Drunken Cowboys: What A Fed Policy 'Shock' Would Mean For Stocks

| About: SPDR S&P (SPY)


The market has spoken and the word is "no summer hike.".

But what if the market is wrong?

The Vampire Squid tells you what to expect based on historical precedent.

Well, a June rate hike is off the table.

Thanks to a conveniently timed horrific NFP print and possibly thanks to China weakening the yuan fix to its lowest level in five years, equity (NYSEARCA:SPY) investors needn't worry too much about Wednesday.

Just ask Deutsche Bank, who apparently dictates Fed policy these days. Here's an excerpt from a note out Friday:

The May jobs report rendered implausible a bullish view of the US economy in which a steadily tightening labor market would push up wages and lead to accelerated rate hikes.

Ok, then. A bullish view of the US economy has been "rendered implausible" by one data point.

What's actually been "rendered implausible" over the past three or so weeks is the idea that the Fed can be relied upon as a trustworthy guardian of long-term price stability and steady employment in the US.

It's pretty clear at this juncture that they're just careening from "live" meeting to live meeting and what they'll decide is predicated almost entirely upon whatever the last major market move or data point prior to those meetings happens to portend about the extent to which the world's collective psyche can handle a 25 bps hike.

It kind of reminds you of a bar scene out of some Spaghetti Western where someone pisses off a drunken cowboy who then stumbles to his feet and starts waving a loaded gun around, swinging this way or that and pointing it at anyone who breathes wrong.

It's that very characterization of the FOMC that consistently leads the sellside to speculate on what a "policy error" might look like and also on what the consequences of a dovish/ hawkish "surprise" might be. To continue the analogy, it's like asking who, of all the people in the bar, the drunken cowboy best not take a potshot at and then guesstimating what the consequences would be if he did.

Unfortunately, the markets are now beholden to the drunken cowboy just as much as the drunken cowboy is beholden to the markets. Which means that you probably should at least consider historical instances of Fed "surprises" on the off chance the FOMC has a come-to-Jesus moment and hikes despite weak payrolls and to spite the PBoC.

Furthermore, you should note that the Fed isn't the only drunken cowboy in the bar. That is, it's also worth looking at the effect policy surprises out of the BoJ, the ECB, and the BoE have had on markets, especially considering the fact that Japan is at a crossroads in terms of monetary policy (January's move into NIRP actually precipitated yen strength) and Europe has just officially kicked off an unprecedented effort to monetize corporate bonds.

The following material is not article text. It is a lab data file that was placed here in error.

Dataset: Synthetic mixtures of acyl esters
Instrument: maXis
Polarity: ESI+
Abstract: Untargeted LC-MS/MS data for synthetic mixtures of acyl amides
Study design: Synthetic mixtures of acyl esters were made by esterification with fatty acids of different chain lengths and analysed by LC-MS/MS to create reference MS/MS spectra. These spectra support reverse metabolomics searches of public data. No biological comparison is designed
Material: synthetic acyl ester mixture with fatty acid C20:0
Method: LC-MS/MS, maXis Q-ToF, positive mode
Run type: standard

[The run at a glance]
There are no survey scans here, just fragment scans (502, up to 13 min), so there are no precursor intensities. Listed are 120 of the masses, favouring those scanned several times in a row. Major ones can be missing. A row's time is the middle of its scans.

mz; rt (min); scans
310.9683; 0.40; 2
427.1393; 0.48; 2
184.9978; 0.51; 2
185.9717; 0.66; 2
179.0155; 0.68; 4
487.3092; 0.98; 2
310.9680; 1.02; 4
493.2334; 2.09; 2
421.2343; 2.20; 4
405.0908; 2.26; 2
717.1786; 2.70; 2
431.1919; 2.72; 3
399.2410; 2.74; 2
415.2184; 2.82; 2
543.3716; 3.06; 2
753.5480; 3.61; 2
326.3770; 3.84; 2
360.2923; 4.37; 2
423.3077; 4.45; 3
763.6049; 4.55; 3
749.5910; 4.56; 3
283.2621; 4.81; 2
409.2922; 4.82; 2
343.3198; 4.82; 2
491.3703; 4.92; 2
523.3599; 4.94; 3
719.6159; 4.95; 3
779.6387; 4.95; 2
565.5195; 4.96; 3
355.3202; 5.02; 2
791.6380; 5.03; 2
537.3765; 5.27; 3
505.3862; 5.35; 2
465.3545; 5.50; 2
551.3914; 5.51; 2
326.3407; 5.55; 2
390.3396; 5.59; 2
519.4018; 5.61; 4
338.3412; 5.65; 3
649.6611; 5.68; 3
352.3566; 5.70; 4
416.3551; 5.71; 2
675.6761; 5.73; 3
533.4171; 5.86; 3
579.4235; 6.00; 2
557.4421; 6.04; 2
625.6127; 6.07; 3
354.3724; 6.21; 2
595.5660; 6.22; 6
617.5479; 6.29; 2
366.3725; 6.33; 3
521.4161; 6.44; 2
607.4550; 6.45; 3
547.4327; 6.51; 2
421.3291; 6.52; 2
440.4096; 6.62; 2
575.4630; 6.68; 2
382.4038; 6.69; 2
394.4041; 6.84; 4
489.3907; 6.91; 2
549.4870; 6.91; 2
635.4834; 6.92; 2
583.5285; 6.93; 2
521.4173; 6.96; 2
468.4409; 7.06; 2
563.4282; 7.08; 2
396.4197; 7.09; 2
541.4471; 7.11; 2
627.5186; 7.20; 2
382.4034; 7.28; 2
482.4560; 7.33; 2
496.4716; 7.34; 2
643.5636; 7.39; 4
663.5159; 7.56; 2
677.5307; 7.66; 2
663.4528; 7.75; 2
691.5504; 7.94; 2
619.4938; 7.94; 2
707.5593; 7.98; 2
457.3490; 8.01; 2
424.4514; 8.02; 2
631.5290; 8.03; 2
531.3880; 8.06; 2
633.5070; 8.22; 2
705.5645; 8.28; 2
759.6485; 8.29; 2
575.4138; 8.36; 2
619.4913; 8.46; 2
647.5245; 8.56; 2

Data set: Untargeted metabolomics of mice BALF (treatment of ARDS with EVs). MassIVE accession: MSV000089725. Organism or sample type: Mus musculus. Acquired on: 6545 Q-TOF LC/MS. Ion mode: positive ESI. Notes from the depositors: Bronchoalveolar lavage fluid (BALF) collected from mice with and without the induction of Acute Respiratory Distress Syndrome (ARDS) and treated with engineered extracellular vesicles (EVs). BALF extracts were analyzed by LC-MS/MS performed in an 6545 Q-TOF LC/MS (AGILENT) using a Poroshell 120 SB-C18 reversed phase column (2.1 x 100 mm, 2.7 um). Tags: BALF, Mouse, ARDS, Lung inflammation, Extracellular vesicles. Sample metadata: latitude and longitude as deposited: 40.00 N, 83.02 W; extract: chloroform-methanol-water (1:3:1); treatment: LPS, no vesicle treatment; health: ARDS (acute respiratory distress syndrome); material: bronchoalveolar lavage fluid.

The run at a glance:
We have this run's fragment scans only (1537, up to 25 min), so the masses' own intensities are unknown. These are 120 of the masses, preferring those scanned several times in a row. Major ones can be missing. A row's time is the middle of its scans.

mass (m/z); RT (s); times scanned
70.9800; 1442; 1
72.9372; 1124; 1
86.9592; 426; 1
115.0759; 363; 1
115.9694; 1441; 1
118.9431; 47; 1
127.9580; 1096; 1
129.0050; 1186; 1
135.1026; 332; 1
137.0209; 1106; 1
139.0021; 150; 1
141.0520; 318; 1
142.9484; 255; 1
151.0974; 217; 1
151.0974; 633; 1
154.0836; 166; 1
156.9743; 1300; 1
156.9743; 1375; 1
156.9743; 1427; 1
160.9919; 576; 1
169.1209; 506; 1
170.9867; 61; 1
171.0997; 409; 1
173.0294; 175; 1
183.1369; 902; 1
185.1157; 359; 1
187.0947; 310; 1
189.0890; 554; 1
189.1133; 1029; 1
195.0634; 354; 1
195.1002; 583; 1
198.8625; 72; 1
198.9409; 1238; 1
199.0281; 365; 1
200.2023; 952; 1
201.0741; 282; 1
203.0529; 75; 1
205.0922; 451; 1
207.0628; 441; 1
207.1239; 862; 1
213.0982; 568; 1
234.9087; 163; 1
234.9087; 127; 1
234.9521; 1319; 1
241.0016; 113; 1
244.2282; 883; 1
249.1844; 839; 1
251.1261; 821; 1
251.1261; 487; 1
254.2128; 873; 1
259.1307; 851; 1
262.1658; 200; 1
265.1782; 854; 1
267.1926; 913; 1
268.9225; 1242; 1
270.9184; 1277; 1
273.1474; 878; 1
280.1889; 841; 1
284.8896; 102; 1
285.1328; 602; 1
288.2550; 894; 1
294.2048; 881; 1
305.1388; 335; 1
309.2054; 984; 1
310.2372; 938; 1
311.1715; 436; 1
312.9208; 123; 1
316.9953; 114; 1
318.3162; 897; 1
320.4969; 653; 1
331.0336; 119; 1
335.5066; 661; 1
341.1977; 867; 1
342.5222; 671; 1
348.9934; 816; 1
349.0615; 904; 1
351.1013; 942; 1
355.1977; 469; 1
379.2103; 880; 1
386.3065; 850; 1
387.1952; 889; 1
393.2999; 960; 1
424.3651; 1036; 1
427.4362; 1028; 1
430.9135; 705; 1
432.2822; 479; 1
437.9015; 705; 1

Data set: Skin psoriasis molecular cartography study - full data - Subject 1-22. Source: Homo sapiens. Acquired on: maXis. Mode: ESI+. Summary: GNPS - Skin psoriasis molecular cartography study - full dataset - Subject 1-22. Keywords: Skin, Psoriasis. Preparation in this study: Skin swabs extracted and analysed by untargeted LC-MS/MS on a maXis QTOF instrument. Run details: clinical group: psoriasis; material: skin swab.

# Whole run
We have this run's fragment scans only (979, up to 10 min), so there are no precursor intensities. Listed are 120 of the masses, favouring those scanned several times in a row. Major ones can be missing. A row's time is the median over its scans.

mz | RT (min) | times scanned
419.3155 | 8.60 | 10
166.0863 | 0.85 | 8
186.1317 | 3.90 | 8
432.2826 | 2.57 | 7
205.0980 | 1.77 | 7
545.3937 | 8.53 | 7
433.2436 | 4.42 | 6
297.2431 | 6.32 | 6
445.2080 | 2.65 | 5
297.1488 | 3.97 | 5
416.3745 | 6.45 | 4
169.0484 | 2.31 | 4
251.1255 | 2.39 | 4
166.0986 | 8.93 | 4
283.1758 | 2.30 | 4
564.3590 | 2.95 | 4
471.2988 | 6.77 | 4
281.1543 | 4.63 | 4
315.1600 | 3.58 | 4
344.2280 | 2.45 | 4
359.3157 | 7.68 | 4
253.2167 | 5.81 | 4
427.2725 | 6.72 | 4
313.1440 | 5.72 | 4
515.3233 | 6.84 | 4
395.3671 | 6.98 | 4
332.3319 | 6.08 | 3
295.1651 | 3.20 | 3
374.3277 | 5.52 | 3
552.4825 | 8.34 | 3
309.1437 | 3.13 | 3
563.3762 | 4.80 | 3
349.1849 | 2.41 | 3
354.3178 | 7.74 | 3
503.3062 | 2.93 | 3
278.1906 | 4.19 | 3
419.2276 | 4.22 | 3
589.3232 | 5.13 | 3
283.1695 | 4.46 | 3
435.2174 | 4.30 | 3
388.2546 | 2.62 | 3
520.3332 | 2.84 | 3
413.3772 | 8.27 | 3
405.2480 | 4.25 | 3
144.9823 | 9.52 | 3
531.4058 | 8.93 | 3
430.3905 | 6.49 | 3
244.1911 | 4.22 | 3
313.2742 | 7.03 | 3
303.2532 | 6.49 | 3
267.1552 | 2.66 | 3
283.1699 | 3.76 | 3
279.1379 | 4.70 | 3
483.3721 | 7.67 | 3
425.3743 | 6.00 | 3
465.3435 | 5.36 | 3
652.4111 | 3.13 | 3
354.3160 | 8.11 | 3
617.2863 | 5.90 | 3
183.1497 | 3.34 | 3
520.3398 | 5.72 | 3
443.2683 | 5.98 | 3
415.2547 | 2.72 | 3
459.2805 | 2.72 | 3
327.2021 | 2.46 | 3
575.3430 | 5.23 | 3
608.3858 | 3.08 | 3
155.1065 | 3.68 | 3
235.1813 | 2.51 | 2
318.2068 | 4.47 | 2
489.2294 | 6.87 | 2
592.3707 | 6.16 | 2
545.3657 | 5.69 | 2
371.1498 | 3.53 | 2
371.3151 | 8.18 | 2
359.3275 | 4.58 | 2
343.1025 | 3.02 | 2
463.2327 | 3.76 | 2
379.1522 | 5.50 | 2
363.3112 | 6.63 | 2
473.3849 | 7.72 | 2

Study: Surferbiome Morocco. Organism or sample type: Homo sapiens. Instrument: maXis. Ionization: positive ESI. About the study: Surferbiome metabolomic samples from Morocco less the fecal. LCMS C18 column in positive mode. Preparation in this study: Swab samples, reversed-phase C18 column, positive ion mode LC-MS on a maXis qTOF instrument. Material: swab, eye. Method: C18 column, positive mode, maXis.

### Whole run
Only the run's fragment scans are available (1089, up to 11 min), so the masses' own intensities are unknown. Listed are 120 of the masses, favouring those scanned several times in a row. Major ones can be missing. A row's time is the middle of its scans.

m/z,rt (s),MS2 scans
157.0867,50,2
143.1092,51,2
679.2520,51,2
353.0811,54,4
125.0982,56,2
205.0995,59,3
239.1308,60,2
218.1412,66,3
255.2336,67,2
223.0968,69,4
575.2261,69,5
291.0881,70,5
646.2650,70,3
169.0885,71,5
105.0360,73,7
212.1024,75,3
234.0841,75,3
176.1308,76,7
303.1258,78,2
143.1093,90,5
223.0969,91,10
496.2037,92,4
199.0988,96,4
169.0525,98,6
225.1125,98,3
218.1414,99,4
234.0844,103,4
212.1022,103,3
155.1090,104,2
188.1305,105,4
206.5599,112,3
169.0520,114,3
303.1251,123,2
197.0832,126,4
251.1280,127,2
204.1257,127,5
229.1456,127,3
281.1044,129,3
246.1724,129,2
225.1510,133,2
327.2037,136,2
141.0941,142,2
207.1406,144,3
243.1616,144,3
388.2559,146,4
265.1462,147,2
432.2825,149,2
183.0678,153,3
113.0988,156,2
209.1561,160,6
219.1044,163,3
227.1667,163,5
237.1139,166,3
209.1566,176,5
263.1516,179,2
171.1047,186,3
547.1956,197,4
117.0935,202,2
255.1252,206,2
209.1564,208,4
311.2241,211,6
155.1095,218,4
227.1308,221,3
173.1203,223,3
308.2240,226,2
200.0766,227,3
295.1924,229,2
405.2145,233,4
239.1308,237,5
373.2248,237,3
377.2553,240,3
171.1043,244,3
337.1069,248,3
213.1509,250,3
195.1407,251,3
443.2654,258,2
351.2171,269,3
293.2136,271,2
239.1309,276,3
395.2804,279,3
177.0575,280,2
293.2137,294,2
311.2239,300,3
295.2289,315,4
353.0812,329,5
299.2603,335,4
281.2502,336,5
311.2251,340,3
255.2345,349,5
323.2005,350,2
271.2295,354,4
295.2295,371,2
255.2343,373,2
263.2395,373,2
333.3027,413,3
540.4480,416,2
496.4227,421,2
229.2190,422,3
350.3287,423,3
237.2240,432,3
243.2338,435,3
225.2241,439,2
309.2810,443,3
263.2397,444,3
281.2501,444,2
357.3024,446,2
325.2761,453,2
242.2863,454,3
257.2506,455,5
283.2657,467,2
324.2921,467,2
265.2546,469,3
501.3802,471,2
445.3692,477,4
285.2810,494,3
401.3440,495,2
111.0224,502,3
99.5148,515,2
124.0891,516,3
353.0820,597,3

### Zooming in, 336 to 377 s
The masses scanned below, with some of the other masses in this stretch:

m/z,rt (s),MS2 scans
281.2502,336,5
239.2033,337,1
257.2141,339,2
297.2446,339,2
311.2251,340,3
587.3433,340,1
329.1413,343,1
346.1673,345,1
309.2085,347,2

On that note, Goldman has taken a look at the effect hawkish and dovish surprises have on yields, FX, equities, and financial conditions. The results should provide a bit of guidance on what to expect going forward in a world where markets and central banks share virtually the same reaction function. Here's Goldman:

The G3 central banks are getting ready to diverge again. The Federal Reserve is likely to hike the funds rate in July or September; the Bank of Japan looks set to ease policy via conventional and unconventional channels in July; and while the ECB seems to be on hold for now, continued downside inflation surprises could trigger another easing before long.

Many investors believe that the market turmoil of January and February shows the dangers of such policy divergence. In their view, Fed rate hikes now have a prohibitive impact on US financial conditions, and divergent monetary policies result in large cross-country spillovers. So they ask whether another attempt will result in yet another global market swoon.

To help answer this question, we take a statistical look at the impact of monetary policy shocks from the major DM central banks-the Fed, the ECB, and the BoJ-on overall financial conditions and their components both at home and abroad.

And here's a snapshot of the results in terms of equity prices...

...and the USD...

(Charts: Goldman)

Two things should stick out there.

First, a Fed policy shock is bad news for equities across the board - at home and abroad. The dark red bar for US equities (as opposed to the lightly shaded bars) indicates that the results were statistically significant at the 5% level.

Next, note that the response of the USD (NYSEARCA:UUP) seems to be getting more pronounced over time. Here's how Goldman puts it:

There is clear evidence that the impact of Fed shocks on the dollar is now bigger than prior to the divergence that started with the 2013 "taper tantrum."

The question you should be asking yourself here is this: if the USD is now more sensitive than ever to a policy shock and a stronger dollar is generally associated with slumping crude, EM turmoil, and risk-off sentiment, what does that mean for US stocks considering they're already inclined to respond negatively to a Fed "surprise?"

Goldman's conclusion is that policy shocks should generally be manageable across markets.

At the very least, historical precedent is worth considering here given that it's possible the Fed has boxed itself in when it comes to a summer hike and given that the market is now looking out to September.

As a bonus, here's a look at weekly and monthly inflows/outflows into equities via BofAML:

Disclosure: I/we have no positions in any stocks mentioned, and no plans to initiate any positions within the next 72 hours.

I wrote this article myself, and it expresses my own opinions. I am not receiving compensation for it (other than from Seeking Alpha). I have no business relationship with any company whose stock is mentioned in this article.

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